Ten years ago, smartphones were a novelty; it was a vanity purchase that very few could afford, at least in India. Splurging on an iPhone or Android phone at the time was unthinkable for many Indians. Nokia was still ruling the land and BlackBerry was still relevant outside of the enterprise. What a ten years it has been, Nokia died and was resurrected and it’s been ages since anyone heard about or saw a BlackBerry.
So much has changed in the past decade in how we use mobile devices that it’s shifted entire industries and given rise to the app economy. It gave rise to a number of smartphone companies and brands which bit the dust or ceased to be relevant in India.
But the fact is these seemingly dead brands have left an impact on the market in one way or another.
For example, even if Micromax or Lava or Intex are not in the consideration now, they certainly should be credited for the rise of budget smartphones in the country, a mantle now assumed by Xiaomi and the companies under BBK’s umbrella. It’s easy to forget or lose the influence of such brands on the Indian consumer and how the economy has been shaped.
One such brand is Lenovo, which didn’t make much impact in the smartphone market but left behind a big legacy in the form of file transfer app SHAREit, which it launched quietly preloaded with its Vibe Z smartphone in 2013. After a couple of years under Lenovo, SHAREit was hived-off as a separate company with Michael Qiu as the founder.
Six years later, Lenovo may be a mere blip on India’s smartphone map, but SHAREit is one of the most integral touchpoints in the journey for millions of new smartphone users. SHAREit lets users quickly share files over a secure WiFi Direct connection protocol and files are sent between devices faster compared to Bluetooth or NFC connections. It made sharing files easy for just about anyone and that’s what has driven its success in India. And now it’s ready for the next leap in its journey.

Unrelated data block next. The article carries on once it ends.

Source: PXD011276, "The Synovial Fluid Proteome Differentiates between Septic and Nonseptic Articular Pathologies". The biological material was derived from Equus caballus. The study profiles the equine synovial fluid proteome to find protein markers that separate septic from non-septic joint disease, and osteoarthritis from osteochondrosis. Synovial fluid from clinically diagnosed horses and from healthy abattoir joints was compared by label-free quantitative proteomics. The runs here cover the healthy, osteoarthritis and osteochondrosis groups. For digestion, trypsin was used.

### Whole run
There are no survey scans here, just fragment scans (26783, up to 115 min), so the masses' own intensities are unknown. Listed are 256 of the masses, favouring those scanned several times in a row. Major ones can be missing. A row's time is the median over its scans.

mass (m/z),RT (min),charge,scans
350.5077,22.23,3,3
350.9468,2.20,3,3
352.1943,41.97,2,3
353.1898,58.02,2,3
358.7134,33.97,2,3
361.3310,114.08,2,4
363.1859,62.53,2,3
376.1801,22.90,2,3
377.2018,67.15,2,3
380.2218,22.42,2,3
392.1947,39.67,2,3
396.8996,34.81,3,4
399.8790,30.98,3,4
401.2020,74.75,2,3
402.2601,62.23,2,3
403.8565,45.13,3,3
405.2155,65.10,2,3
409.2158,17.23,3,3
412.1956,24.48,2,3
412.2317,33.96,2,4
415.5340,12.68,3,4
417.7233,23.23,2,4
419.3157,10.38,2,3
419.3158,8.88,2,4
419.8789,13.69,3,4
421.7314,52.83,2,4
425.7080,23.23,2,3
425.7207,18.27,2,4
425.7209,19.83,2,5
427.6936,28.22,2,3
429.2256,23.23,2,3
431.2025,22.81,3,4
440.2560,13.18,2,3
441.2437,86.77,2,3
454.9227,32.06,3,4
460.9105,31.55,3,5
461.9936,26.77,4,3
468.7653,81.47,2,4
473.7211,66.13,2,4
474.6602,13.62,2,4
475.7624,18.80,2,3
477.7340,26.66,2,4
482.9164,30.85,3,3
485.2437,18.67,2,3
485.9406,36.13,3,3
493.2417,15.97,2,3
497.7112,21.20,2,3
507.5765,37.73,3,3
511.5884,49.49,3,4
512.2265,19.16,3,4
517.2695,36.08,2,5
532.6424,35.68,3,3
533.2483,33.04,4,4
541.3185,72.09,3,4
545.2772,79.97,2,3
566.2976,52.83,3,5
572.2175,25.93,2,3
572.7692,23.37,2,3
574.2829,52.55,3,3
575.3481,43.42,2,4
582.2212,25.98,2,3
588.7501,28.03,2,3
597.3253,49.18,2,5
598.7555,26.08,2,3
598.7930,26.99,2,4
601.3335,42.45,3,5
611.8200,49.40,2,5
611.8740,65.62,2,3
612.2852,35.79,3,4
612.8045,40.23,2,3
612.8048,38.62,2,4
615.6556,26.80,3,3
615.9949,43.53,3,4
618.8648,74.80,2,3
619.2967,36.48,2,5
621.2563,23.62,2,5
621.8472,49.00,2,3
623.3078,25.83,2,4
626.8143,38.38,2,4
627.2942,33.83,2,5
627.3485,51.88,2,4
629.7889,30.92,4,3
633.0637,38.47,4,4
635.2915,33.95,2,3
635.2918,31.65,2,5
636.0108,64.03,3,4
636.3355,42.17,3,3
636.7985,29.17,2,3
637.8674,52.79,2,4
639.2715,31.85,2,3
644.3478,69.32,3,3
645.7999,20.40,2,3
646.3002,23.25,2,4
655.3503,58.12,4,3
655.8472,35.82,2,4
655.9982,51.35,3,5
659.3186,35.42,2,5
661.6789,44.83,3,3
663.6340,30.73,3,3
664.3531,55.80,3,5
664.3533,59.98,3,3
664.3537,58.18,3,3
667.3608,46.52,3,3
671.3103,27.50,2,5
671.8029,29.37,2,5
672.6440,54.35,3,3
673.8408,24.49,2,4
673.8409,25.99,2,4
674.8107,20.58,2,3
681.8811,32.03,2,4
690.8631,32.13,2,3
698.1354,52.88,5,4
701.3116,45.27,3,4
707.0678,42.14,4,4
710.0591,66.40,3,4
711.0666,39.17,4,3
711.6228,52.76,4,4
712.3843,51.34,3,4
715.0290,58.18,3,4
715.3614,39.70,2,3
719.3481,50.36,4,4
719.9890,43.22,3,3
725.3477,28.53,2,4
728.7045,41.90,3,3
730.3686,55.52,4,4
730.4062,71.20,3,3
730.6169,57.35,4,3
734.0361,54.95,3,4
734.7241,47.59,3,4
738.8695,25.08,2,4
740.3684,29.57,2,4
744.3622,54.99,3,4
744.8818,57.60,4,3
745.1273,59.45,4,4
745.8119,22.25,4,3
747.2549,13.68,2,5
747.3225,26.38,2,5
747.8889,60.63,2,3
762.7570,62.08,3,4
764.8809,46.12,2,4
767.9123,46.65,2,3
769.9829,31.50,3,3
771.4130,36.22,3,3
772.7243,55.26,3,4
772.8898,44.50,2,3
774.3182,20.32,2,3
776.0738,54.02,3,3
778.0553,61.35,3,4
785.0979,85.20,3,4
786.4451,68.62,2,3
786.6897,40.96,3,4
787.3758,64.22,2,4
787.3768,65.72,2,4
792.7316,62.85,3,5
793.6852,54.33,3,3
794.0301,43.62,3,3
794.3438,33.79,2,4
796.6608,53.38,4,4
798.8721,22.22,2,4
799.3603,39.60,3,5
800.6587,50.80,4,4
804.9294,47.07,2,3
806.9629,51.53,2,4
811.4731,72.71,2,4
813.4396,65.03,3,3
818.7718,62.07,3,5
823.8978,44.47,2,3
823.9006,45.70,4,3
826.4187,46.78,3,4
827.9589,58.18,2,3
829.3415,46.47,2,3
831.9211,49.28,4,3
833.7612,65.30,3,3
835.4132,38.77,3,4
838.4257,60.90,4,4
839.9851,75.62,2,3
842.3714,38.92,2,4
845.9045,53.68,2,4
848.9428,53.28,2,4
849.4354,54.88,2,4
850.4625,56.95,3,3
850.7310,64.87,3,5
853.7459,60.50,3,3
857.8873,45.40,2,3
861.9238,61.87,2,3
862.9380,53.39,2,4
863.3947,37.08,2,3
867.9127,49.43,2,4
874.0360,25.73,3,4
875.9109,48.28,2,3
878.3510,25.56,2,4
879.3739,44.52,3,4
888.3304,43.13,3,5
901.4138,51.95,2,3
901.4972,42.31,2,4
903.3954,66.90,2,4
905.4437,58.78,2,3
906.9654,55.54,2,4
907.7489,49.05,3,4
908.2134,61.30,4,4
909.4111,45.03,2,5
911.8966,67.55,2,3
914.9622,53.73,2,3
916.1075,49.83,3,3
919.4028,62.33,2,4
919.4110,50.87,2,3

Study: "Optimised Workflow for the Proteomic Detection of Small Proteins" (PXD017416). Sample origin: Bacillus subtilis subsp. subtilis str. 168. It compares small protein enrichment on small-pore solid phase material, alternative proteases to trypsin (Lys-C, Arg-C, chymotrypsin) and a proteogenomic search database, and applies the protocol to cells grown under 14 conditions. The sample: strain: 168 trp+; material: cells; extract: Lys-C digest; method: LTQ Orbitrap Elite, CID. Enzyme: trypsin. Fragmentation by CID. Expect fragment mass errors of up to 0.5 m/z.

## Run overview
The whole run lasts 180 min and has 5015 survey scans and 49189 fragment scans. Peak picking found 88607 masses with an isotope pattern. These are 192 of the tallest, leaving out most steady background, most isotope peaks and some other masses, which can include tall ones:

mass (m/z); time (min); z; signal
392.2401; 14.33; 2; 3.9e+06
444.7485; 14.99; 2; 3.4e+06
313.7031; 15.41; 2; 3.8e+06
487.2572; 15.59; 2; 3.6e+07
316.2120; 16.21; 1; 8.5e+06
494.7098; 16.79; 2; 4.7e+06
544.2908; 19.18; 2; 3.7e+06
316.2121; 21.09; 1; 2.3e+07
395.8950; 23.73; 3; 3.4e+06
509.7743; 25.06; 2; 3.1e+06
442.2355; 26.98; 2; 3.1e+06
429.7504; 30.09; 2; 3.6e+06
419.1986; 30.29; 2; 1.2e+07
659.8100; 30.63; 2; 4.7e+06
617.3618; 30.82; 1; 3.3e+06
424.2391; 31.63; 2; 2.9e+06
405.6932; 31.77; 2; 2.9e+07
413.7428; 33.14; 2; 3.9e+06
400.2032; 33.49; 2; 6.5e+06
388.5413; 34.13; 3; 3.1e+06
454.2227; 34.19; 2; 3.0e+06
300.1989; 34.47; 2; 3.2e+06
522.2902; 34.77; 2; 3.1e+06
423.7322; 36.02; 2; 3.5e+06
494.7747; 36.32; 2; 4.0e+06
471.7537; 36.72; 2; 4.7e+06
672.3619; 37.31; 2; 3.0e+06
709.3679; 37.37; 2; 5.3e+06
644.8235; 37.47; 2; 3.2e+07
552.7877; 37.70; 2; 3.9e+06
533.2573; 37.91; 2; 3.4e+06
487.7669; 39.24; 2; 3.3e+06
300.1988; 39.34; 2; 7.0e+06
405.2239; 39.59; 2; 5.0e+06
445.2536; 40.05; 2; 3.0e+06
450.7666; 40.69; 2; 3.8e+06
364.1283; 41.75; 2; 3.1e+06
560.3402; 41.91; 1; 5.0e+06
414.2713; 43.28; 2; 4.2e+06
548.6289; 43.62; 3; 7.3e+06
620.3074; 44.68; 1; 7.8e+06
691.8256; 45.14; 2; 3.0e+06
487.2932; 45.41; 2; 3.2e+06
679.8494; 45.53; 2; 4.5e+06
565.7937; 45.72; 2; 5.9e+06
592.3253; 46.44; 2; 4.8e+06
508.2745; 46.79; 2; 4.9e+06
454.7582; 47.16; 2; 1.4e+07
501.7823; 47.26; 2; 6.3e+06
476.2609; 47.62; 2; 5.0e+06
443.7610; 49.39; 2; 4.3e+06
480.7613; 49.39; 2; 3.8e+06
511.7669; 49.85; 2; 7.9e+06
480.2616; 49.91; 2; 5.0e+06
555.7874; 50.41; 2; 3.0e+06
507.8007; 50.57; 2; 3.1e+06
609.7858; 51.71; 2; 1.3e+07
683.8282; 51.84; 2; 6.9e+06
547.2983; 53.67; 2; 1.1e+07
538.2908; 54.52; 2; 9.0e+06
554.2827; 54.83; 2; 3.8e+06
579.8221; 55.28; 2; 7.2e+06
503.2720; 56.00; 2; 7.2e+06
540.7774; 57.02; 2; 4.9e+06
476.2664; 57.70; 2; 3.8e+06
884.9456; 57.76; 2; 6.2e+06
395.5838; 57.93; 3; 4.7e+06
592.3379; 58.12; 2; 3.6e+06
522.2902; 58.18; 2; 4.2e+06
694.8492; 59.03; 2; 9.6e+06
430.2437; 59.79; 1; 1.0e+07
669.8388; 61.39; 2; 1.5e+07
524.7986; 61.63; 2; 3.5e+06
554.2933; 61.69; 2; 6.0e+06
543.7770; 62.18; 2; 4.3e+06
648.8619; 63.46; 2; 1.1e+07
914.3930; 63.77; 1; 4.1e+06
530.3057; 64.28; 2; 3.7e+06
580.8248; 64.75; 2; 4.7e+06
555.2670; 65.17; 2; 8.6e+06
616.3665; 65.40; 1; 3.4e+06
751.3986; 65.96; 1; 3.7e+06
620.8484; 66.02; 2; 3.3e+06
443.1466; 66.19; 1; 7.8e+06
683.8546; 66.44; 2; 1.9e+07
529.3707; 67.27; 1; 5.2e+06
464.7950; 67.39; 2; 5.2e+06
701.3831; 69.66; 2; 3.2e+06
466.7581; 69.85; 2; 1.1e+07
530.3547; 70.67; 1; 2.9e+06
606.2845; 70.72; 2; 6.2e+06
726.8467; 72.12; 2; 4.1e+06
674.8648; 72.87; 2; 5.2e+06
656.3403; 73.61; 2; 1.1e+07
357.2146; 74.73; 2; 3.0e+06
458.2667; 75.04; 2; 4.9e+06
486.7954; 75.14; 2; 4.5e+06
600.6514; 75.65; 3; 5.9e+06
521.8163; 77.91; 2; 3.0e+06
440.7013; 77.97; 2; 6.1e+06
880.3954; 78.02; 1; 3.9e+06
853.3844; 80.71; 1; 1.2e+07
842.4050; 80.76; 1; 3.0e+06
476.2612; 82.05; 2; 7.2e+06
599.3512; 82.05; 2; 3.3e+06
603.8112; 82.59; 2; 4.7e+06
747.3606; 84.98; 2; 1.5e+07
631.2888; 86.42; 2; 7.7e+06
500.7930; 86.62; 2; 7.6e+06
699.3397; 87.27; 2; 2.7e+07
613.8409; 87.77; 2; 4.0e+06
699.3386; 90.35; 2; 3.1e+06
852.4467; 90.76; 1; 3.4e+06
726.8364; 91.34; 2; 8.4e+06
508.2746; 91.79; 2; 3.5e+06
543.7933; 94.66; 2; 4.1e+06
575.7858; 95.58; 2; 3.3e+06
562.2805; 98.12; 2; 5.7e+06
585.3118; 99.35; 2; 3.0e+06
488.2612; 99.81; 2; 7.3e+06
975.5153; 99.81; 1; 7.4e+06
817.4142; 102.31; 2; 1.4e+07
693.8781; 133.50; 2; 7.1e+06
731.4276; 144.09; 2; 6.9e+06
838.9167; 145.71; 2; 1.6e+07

SHAREit India CEO Karam Malhotra told Inc42 that India accounts for the biggest user base among any other country in the world. “India is our largest market right now, with 40% of our user base coming from here. We initially focussed on product-market fit, and what we realized is we understand what people share. So we understand the apps they share, the games they share, the videos, images,” Malhotra said in an interaction recently.
Rivalling The World’s Biggest Apps
This understanding has been built on SHAREit’s burgeoning user base. In fact, SHAREit is bigger than Instagram and some of the more prominent apps in the world. Globally, the company has more than 1.8 Bn installed users, putting it in the league of apps such as WhatsApp and Facebook. Malhotra said SHAREit is among the ten most downloaded apps ever on Android and globally, its monthly active user base ranges between 500 Mn to 750 Mn users, depending on the season and time of the year. In India, the company has 200 Mn monthly active users, with over 300 Mn overall. But it’s looking at a much larger audience base with its latest plans, which involve bringing premium OTT and streaming content to users at no extra cost.
The reason for SHAREit’s pivot over the past 18 months has been because of the immense transformation in how Indians are using mobile internet and the app ecosystem. Where once data-shy Indians were very miserly about using their mobile internet plans, the entry of Reliance Jio changed the game in 2016.
SHAREit’s basic premise at one point was that it let users share apps, movies, music and games instantly, and helped them preserve that precious mobile data, but now, mobile data is scarce no longer. India’s 4G mobile data plans are the cheapest in the world. So how does an app that relies on sharing content tackle this new breed of users? Malhotra said he was keenly aware of the transition in 2016 when Jio launched.
Pivoting From Sharing To Discovery
Malhotra was running his own venture FastFilmz at the time, which was acquired by SHAREit in May 2018. Malhotra became the CEO after the acquisition and began driving the India business towards the boom in content consumption. Malhotra said he witnessed this first hand with FastFilmz, which was an Indian regional language content provider focussed on South India.
“We realised we needed to make it easier for people to find that content, consume it, and then share it. Because if you know, whatever they are sharing here, you can just move up the value chain and help them discover what you know they are going to share, to help them find it easy, help them watch it or consume it, and then help them share.”